The guest commentary below was written by Christopher Whalen.
"When the music stops, in terms of liquidity, things will be complicated. But as long as the music is playing, you’ve got to get up and dance. We’re still dancing.”
Earnings have turned out to be a snoozer rather than the recession step down some gloomy souls predicted. Even if the economy is slowing, does it matter for earnings, which keep rising ever higher as net revenues stagnate? Our big takeaway from last week was the remarkable consistency in the big banks missing estimates for trading revenue, even as the Street saw higher volumes across many desks. And no surprise that securities underwriting revenue evaporated with the closure of the high-yield market in Q4 and a tedious equity pipeline.
Markets seem to be moving sideways, albeit with lots of hyperventilation from the analyst community. But that does not mean there is no news. First, kudos to George Gleason at Bank OZK for turning in strong Q4 numbers. OZK remains under suspicion, though, due to its role as a benchmark for commercial real estate lending. Likewise regards to the bankers at Goldman Sachs (GS), who supplanted the traders for the first time in a decade in the only measure that matters, namely gross revenue.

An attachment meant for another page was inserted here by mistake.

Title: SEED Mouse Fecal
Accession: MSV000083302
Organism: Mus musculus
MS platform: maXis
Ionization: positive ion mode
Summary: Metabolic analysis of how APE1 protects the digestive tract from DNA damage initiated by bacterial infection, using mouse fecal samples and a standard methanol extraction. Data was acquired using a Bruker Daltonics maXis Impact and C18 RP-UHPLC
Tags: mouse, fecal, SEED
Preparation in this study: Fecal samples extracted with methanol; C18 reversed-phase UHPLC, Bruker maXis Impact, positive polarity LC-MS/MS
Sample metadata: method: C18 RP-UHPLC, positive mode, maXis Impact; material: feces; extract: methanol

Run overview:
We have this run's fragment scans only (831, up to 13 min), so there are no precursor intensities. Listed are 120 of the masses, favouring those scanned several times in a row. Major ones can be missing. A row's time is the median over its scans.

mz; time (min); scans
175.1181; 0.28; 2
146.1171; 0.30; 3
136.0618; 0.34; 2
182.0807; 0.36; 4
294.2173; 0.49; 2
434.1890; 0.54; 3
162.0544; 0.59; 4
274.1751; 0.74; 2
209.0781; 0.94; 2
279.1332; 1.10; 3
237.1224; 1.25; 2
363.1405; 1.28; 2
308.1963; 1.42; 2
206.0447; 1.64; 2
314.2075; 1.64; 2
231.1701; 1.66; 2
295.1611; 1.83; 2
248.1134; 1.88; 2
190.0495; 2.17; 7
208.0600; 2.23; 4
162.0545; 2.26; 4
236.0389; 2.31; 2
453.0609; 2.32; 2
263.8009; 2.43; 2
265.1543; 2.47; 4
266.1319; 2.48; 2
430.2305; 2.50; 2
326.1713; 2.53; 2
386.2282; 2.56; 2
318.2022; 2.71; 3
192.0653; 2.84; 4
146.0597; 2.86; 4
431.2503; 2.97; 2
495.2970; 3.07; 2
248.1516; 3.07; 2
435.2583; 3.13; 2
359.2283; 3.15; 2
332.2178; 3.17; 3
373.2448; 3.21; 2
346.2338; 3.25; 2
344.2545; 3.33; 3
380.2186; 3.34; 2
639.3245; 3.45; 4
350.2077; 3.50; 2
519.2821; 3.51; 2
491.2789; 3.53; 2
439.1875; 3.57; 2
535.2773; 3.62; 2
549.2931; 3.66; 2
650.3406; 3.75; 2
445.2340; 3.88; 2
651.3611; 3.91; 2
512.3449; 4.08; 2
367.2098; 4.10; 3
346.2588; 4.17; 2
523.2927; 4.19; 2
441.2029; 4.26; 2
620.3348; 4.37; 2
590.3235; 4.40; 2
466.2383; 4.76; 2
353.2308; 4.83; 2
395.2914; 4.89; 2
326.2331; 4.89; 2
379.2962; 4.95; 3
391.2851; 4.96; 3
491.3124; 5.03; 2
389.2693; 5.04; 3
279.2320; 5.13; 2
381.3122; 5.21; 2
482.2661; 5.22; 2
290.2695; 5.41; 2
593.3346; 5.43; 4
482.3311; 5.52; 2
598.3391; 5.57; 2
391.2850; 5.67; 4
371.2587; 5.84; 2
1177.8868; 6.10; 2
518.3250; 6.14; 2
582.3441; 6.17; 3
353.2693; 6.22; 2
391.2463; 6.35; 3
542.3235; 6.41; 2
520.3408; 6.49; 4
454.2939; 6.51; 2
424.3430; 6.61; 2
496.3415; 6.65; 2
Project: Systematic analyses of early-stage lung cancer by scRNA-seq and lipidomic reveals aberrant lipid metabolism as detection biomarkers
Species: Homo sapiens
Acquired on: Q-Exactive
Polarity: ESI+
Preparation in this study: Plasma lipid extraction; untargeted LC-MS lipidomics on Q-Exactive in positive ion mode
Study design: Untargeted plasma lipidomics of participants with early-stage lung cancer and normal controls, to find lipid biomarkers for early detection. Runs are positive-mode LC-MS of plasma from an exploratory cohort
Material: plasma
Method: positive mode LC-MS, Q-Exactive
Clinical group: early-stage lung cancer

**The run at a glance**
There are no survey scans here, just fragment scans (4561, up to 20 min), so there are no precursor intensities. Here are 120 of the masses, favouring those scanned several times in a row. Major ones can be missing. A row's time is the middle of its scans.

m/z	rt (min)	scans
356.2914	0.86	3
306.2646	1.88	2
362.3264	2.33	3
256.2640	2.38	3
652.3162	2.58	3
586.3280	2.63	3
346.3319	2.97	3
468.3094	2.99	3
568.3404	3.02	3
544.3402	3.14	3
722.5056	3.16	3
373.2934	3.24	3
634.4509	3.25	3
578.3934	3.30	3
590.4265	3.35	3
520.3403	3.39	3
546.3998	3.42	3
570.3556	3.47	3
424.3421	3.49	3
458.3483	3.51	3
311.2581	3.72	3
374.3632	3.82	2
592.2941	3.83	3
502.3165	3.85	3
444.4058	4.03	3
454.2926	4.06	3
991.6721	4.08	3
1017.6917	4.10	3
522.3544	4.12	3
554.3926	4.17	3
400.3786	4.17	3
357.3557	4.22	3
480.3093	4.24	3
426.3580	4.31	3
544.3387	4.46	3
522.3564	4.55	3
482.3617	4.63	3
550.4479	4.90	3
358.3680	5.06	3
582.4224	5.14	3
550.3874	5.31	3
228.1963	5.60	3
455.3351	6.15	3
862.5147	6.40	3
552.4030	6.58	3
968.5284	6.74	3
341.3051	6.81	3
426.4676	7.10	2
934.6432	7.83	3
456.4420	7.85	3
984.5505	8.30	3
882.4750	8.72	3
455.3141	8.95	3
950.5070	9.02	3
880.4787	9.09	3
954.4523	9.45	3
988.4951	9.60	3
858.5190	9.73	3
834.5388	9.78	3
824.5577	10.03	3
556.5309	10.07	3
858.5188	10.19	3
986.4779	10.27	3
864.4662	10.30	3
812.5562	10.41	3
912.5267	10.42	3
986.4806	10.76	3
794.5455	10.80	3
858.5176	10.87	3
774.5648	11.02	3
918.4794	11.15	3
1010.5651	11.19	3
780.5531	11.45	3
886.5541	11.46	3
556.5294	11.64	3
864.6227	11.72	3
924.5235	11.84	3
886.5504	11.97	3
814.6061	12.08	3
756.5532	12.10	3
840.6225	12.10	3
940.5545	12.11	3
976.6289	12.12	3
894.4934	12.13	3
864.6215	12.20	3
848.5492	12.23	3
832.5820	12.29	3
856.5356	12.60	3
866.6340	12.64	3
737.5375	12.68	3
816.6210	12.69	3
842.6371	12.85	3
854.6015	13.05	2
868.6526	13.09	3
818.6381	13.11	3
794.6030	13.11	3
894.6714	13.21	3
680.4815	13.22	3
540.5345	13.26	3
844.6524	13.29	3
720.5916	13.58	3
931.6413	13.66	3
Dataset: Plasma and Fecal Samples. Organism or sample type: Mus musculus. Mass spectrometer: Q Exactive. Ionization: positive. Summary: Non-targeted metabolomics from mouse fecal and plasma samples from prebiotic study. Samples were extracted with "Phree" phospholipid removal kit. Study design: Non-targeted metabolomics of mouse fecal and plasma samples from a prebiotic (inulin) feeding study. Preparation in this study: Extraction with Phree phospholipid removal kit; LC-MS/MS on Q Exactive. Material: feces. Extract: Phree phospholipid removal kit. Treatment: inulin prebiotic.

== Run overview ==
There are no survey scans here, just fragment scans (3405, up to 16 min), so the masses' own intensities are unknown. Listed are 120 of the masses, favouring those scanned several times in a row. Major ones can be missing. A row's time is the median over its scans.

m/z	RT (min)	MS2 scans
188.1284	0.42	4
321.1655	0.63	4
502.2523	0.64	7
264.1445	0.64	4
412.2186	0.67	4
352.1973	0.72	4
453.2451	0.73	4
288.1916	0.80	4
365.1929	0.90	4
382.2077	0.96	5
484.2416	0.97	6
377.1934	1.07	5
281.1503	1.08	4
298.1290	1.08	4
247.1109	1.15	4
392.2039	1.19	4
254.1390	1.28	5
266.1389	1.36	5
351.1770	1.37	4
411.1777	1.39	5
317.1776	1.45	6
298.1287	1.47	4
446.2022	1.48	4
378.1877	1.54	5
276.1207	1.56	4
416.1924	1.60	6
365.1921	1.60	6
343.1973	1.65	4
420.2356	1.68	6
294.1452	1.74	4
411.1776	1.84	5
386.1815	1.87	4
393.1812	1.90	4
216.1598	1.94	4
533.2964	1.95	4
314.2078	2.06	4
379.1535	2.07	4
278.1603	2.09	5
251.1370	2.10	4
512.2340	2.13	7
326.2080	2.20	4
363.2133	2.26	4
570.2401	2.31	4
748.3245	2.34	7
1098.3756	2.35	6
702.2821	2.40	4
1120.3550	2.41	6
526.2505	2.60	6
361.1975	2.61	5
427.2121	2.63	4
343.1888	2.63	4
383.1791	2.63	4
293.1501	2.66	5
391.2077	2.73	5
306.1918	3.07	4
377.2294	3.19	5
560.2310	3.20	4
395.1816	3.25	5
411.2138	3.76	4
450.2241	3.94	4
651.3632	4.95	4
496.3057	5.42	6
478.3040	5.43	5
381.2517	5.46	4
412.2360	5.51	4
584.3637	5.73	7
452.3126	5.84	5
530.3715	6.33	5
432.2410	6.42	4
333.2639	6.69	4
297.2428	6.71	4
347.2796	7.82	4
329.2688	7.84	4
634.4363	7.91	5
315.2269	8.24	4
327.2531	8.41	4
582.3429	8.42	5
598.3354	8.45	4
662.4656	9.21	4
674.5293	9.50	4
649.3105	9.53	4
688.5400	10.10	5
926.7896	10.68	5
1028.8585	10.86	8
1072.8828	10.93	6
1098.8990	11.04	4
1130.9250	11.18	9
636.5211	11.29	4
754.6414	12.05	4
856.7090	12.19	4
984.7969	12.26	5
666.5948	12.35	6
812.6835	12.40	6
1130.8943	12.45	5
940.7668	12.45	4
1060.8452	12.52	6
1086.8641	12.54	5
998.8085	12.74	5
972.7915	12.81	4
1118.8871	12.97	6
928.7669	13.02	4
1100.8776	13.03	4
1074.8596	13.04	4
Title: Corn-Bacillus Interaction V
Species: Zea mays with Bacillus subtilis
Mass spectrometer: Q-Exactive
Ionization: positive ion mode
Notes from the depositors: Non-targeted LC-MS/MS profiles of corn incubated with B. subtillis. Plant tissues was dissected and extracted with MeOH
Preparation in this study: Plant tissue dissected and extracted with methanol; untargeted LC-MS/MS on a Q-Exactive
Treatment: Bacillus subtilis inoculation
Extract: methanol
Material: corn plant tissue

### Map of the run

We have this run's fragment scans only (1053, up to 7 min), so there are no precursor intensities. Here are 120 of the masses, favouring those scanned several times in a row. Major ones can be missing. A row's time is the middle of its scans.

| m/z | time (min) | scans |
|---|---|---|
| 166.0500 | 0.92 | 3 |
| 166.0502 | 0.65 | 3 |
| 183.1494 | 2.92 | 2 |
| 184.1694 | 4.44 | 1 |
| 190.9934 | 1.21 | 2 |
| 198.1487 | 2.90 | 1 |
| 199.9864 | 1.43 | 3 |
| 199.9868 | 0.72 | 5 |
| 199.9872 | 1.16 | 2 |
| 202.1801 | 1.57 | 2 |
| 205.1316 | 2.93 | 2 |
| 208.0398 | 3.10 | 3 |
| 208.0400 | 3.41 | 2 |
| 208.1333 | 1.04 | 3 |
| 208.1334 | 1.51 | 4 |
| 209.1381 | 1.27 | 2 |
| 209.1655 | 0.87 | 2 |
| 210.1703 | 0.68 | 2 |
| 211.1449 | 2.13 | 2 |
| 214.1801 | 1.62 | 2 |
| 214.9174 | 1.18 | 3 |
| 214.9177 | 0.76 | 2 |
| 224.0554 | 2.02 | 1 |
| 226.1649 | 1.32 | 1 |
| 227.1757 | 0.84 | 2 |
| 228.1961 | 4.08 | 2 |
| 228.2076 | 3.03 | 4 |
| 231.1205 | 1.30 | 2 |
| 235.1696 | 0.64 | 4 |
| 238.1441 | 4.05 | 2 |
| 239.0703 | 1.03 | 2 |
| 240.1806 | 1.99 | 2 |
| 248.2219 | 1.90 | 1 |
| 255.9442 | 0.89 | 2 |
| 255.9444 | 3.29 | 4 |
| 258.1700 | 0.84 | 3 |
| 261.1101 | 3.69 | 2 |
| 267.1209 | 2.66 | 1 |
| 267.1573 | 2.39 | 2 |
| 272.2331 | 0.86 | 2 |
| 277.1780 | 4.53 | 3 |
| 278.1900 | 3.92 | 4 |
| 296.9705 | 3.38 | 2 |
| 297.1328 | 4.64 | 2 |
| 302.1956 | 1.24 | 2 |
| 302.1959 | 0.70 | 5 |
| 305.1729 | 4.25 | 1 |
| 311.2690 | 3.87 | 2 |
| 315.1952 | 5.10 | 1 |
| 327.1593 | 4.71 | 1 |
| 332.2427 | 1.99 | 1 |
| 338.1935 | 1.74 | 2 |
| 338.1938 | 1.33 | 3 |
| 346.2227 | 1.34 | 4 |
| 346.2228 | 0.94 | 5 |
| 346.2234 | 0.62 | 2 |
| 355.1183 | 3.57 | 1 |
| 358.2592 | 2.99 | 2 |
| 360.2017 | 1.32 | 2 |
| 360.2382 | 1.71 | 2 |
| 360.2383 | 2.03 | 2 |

Of note, OZK outperformed GS last week, with the common of these two very different banks up 21% and 14% respectively -- this after OZK spiked 12% in a matter of hours after earnings were released. And, Lord be praised, both names are now trading just above book value. A year ago, OZK traded at 1.8x book value. Them were the days.
Meanwhile in the automotive sector, Elon Musk and his Tesla Motors (TSLA) science project are grappling with the reality of being the most flashy, high cost member of a commodity industry. The latest TSLA announcement of layoffs took the stock down a notch and suggests evidence of liquidity stress to us, but the forgiving narrative in the financial media is that the heroic Musk wants to make money selling his mid-side Tesla 3 sedan.